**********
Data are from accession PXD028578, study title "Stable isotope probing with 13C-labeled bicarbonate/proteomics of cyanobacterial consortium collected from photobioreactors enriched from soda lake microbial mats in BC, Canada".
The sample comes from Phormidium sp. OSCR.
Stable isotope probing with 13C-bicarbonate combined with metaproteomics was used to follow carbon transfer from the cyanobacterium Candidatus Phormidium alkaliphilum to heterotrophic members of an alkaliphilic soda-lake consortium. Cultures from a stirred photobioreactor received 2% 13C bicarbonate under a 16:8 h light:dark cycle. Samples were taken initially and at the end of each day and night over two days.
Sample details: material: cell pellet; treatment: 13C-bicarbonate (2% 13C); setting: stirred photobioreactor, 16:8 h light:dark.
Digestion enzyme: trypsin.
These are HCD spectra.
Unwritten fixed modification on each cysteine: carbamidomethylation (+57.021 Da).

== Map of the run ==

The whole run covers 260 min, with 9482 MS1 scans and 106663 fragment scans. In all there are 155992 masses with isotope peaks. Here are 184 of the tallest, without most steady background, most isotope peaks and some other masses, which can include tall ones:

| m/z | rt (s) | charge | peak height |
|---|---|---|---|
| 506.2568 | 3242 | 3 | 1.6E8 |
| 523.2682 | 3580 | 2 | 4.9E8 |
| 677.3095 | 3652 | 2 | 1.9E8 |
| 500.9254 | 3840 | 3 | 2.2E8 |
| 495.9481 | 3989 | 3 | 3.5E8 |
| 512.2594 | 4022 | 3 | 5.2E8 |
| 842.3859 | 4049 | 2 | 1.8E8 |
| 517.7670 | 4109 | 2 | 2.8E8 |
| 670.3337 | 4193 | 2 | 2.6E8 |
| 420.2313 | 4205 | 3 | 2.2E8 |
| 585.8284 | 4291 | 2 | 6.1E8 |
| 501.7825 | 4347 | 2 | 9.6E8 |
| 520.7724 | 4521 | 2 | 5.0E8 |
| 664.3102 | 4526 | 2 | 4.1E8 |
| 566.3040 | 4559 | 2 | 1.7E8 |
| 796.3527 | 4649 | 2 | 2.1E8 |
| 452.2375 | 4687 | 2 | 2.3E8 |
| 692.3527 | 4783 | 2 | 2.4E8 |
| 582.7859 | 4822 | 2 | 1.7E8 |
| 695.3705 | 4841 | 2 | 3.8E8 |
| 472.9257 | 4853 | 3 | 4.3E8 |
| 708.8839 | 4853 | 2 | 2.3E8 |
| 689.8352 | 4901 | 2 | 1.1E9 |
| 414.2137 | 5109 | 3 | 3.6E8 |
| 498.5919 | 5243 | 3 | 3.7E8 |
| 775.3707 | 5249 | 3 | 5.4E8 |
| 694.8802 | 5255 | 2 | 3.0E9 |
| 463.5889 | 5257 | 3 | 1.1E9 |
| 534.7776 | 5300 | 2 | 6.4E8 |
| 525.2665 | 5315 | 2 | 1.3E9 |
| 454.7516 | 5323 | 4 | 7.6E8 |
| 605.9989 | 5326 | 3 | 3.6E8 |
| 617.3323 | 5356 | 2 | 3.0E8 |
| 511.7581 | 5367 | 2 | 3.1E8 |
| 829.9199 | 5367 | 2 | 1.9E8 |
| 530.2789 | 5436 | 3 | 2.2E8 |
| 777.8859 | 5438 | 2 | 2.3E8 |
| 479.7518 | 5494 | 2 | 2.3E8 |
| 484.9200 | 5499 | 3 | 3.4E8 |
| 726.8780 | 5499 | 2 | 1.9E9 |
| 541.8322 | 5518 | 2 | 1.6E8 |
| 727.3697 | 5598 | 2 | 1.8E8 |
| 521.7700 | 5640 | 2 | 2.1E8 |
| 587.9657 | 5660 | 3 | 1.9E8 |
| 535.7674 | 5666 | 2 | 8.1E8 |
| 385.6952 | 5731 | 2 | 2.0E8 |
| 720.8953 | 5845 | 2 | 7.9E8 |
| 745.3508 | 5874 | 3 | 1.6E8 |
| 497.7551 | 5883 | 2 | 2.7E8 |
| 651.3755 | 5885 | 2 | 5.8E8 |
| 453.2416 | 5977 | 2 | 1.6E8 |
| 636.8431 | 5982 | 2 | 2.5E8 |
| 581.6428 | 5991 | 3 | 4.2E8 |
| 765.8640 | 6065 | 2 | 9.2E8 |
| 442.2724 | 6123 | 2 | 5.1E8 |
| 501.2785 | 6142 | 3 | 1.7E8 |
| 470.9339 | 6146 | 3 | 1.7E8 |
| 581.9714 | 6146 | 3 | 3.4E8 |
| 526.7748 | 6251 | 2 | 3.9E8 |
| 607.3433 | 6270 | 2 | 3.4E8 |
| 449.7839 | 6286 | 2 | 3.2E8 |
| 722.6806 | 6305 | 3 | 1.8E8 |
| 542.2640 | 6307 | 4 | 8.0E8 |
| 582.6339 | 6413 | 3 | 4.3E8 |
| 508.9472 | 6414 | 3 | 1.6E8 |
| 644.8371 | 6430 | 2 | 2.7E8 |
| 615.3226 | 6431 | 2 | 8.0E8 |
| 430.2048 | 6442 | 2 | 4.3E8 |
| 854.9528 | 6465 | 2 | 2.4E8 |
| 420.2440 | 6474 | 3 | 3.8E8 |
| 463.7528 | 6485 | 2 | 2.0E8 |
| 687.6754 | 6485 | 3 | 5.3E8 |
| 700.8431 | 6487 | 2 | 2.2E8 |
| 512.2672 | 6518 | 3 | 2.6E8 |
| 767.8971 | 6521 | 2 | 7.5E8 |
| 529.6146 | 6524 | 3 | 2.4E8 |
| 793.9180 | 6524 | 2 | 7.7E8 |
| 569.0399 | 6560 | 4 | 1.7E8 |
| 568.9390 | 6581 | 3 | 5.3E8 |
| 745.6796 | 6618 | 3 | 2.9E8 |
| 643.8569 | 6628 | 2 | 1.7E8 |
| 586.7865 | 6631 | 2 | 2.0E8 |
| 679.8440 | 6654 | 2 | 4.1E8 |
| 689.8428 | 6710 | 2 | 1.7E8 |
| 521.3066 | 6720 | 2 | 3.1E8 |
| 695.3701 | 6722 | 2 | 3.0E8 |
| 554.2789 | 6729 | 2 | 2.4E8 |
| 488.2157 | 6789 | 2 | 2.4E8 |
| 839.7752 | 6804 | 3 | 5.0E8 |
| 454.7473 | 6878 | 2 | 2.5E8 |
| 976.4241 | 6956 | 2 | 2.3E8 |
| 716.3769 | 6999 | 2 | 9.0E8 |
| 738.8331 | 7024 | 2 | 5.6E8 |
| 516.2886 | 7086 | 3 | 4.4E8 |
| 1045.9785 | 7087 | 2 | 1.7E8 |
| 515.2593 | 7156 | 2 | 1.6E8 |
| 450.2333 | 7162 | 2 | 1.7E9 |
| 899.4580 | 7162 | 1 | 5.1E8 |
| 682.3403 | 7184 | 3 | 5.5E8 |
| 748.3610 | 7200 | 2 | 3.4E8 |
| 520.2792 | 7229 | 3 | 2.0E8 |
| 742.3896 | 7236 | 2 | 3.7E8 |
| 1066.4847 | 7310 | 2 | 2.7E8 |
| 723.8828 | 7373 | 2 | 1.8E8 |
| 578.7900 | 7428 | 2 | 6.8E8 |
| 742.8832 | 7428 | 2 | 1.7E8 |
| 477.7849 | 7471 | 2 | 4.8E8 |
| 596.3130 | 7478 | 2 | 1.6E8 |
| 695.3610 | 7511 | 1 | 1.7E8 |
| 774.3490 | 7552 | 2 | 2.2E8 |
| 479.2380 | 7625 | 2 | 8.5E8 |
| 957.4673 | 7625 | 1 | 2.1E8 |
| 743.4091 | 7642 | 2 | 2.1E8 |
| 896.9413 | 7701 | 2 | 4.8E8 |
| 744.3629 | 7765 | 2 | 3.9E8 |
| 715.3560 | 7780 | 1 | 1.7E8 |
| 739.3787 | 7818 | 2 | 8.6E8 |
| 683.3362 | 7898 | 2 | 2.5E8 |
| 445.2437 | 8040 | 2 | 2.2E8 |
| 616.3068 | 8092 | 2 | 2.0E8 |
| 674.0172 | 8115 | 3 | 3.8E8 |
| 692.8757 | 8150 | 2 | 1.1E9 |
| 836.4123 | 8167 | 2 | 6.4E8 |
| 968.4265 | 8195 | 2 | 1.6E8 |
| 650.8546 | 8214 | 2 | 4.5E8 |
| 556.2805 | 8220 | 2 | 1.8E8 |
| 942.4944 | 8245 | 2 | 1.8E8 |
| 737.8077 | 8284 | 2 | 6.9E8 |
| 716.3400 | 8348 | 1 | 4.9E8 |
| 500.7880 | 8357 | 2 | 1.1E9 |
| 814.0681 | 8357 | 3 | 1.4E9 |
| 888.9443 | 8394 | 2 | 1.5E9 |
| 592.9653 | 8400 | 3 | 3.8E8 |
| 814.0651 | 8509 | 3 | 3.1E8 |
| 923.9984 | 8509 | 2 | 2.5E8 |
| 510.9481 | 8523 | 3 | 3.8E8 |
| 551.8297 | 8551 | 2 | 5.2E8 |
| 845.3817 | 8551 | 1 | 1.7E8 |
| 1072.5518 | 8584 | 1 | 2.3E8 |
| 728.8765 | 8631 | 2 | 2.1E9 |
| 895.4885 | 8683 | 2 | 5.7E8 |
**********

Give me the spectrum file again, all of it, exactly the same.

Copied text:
Data are from accession PXD028578, study title "Stable isotope probing with 13C-labeled bicarbonate/proteomics of cyanobacterial consortium collected from photobioreactors enriched from soda lake microbial mats in BC, Canada".
The sample comes from Phormidium sp. OSCR.
Stable isotope probing with 13C-bicarbonate combined with metaproteomics was used to follow carbon transfer from the cyanobacterium Candidatus Phormidium alkaliphilum to heterotrophic members of an alkaliphilic soda-lake consortium. Cultures from a stirred photobioreactor received 2% 13C bicarbonate under a 16:8 h light:dark cycle. Samples were taken initially and at the end of each day and night over two days.
Sample details: material: cell pellet; treatment: 13C-bicarbonate (2% 13C); setting: stirred photobioreactor, 16:8 h light:dark.
Digestion enzyme: trypsin.
These are HCD spectra.
Unwritten fixed modification on each cysteine: carbamidomethylation (+57.021 Da).

== Map of the run ==

The whole run covers 260 min, with 9482 MS1 scans and 106663 fragment scans. In all there are 155992 masses with isotope peaks. Here are 184 of the tallest, without most steady background, most isotope peaks and some other masses, which can include tall ones:

| m/z | rt (s) | charge | peak height |
|---|---|---|---|
| 506.2568 | 3242 | 3 | 1.6E8 |
| 523.2682 | 3580 | 2 | 4.9E8 |
| 677.3095 | 3652 | 2 | 1.9E8 |
| 500.9254 | 3840 | 3 | 2.2E8 |
| 495.9481 | 3989 | 3 | 3.5E8 |
| 512.2594 | 4022 | 3 | 5.2E8 |
| 842.3859 | 4049 | 2 | 1.8E8 |
| 517.7670 | 4109 | 2 | 2.8E8 |
| 670.3337 | 4193 | 2 | 2.6E8 |
| 420.2313 | 4205 | 3 | 2.2E8 |
| 585.8284 | 4291 | 2 | 6.1E8 |
| 501.7825 | 4347 | 2 | 9.6E8 |
| 520.7724 | 4521 | 2 | 5.0E8 |
| 664.3102 | 4526 | 2 | 4.1E8 |
| 566.3040 | 4559 | 2 | 1.7E8 |
| 796.3527 | 4649 | 2 | 2.1E8 |
| 452.2375 | 4687 | 2 | 2.3E8 |
| 692.3527 | 4783 | 2 | 2.4E8 |
| 582.7859 | 4822 | 2 | 1.7E8 |
| 695.3705 | 4841 | 2 | 3.8E8 |
| 472.9257 | 4853 | 3 | 4.3E8 |
| 708.8839 | 4853 | 2 | 2.3E8 |
| 689.8352 | 4901 | 2 | 1.1E9 |
| 414.2137 | 5109 | 3 | 3.6E8 |
| 498.5919 | 5243 | 3 | 3.7E8 |
| 775.3707 | 5249 | 3 | 5.4E8 |
| 694.8802 | 5255 | 2 | 3.0E9 |
| 463.5889 | 5257 | 3 | 1.1E9 |
| 534.7776 | 5300 | 2 | 6.4E8 |
| 525.2665 | 5315 | 2 | 1.3E9 |
| 454.7516 | 5323 | 4 | 7.6E8 |
| 605.9989 | 5326 | 3 | 3.6E8 |
| 617.3323 | 5356 | 2 | 3.0E8 |
| 511.7581 | 5367 | 2 | 3.1E8 |
| 829.9199 | 5367 | 2 | 1.9E8 |
| 530.2789 | 5436 | 3 | 2.2E8 |
| 777.8859 | 5438 | 2 | 2.3E8 |
| 479.7518 | 5494 | 2 | 2.3E8 |
| 484.9200 | 5499 | 3 | 3.4E8 |
| 726.8780 | 5499 | 2 | 1.9E9 |
| 541.8322 | 5518 | 2 | 1.6E8 |
| 727.3697 | 5598 | 2 | 1.8E8 |
| 521.7700 | 5640 | 2 | 2.1E8 |
| 587.9657 | 5660 | 3 | 1.9E8 |
| 535.7674 | 5666 | 2 | 8.1E8 |
| 385.6952 | 5731 | 2 | 2.0E8 |
| 720.8953 | 5845 | 2 | 7.9E8 |
| 745.3508 | 5874 | 3 | 1.6E8 |
| 497.7551 | 5883 | 2 | 2.7E8 |
| 651.3755 | 5885 | 2 | 5.8E8 |
| 453.2416 | 5977 | 2 | 1.6E8 |
| 636.8431 | 5982 | 2 | 2.5E8 |
| 581.6428 | 5991 | 3 | 4.2E8 |
| 765.8640 | 6065 | 2 | 9.2E8 |
| 442.2724 | 6123 | 2 | 5.1E8 |
| 501.2785 | 6142 | 3 | 1.7E8 |
| 470.9339 | 6146 | 3 | 1.7E8 |
| 581.9714 | 6146 | 3 | 3.4E8 |
| 526.7748 | 6251 | 2 | 3.9E8 |
| 607.3433 | 6270 | 2 | 3.4E8 |
| 449.7839 | 6286 | 2 | 3.2E8 |
| 722.6806 | 6305 | 3 | 1.8E8 |
| 542.2640 | 6307 | 4 | 8.0E8 |
| 582.6339 | 6413 | 3 | 4.3E8 |
| 508.9472 | 6414 | 3 | 1.6E8 |
| 644.8371 | 6430 | 2 | 2.7E8 |
| 615.3226 | 6431 | 2 | 8.0E8 |
| 430.2048 | 6442 | 2 | 4.3E8 |
| 854.9528 | 6465 | 2 | 2.4E8 |
| 420.2440 | 6474 | 3 | 3.8E8 |
| 463.7528 | 6485 | 2 | 2.0E8 |
| 687.6754 | 6485 | 3 | 5.3E8 |
| 700.8431 | 6487 | 2 | 2.2E8 |
| 512.2672 | 6518 | 3 | 2.6E8 |
| 767.8971 | 6521 | 2 | 7.5E8 |
| 529.6146 | 6524 | 3 | 2.4E8 |
| 793.9180 | 6524 | 2 | 7.7E8 |
| 569.0399 | 6560 | 4 | 1.7E8 |
| 568.9390 | 6581 | 3 | 5.3E8 |
| 745.6796 | 6618 | 3 | 2.9E8 |
| 643.8569 | 6628 | 2 | 1.7E8 |
| 586.7865 | 6631 | 2 | 2.0E8 |
| 679.8440 | 6654 | 2 | 4.1E8 |
| 689.8428 | 6710 | 2 | 1.7E8 |
| 521.3066 | 6720 | 2 | 3.1E8 |
| 695.3701 | 6722 | 2 | 3.0E8 |
| 554.2789 | 6729 | 2 | 2.4E8 |
| 488.2157 | 6789 | 2 | 2.4E8 |
| 839.7752 | 6804 | 3 | 5.0E8 |
| 454.7473 | 6878 | 2 | 2.5E8 |
| 976.4241 | 6956 | 2 | 2.3E8 |
| 716.3769 | 6999 | 2 | 9.0E8 |
| 738.8331 | 7024 | 2 | 5.6E8 |
| 516.2886 | 7086 | 3 | 4.4E8 |
| 1045.9785 | 7087 | 2 | 1.7E8 |
| 515.2593 | 7156 | 2 | 1.6E8 |
| 450.2333 | 7162 | 2 | 1.7E9 |
| 899.4580 | 7162 | 1 | 5.1E8 |
| 682.3403 | 7184 | 3 | 5.5E8 |
| 748.3610 | 7200 | 2 | 3.4E8 |
| 520.2792 | 7229 | 3 | 2.0E8 |
| 742.3896 | 7236 | 2 | 3.7E8 |
| 1066.4847 | 7310 | 2 | 2.7E8 |
| 723.8828 | 7373 | 2 | 1.8E8 |
| 578.7900 | 7428 | 2 | 6.8E8 |
| 742.8832 | 7428 | 2 | 1.7E8 |
| 477.7849 | 7471 | 2 | 4.8E8 |
| 596.3130 | 7478 | 2 | 1.6E8 |
| 695.3610 | 7511 | 1 | 1.7E8 |
| 774.3490 | 7552 | 2 | 2.2E8 |
| 479.2380 | 7625 | 2 | 8.5E8 |
| 957.4673 | 7625 | 1 | 2.1E8 |
| 743.4091 | 7642 | 2 | 2.1E8 |
| 896.9413 | 7701 | 2 | 4.8E8 |
| 744.3629 | 7765 | 2 | 3.9E8 |
| 715.3560 | 7780 | 1 | 1.7E8 |
| 739.3787 | 7818 | 2 | 8.6E8 |
| 683.3362 | 7898 | 2 | 2.5E8 |
| 445.2437 | 8040 | 2 | 2.2E8 |
| 616.3068 | 8092 | 2 | 2.0E8 |
| 674.0172 | 8115 | 3 | 3.8E8 |
| 692.8757 | 8150 | 2 | 1.1E9 |
| 836.4123 | 8167 | 2 | 6.4E8 |
| 968.4265 | 8195 | 2 | 1.6E8 |
| 650.8546 | 8214 | 2 | 4.5E8 |
| 556.2805 | 8220 | 2 | 1.8E8 |
| 942.4944 | 8245 | 2 | 1.8E8 |
| 737.8077 | 8284 | 2 | 6.9E8 |
| 716.3400 | 8348 | 1 | 4.9E8 |
| 500.7880 | 8357 | 2 | 1.1E9 |
| 814.0681 | 8357 | 3 | 1.4E9 |
| 888.9443 | 8394 | 2 | 1.5E9 |
| 592.9653 | 8400 | 3 | 3.8E8 |
| 814.0651 | 8509 | 3 | 3.1E8 |
| 923.9984 | 8509 | 2 | 2.5E8 |
| 510.9481 | 8523 | 3 | 3.8E8 |
| 551.8297 | 8551 | 2 | 5.2E8 |
| 845.3817 | 8551 | 1 | 1.7E8 |
| 1072.5518 | 8584 | 1 | 2.3E8 |
| 728.8765 | 8631 | 2 | 2.1E9 |
| 895.4885 | 8683 | 2 | 5.7E8 |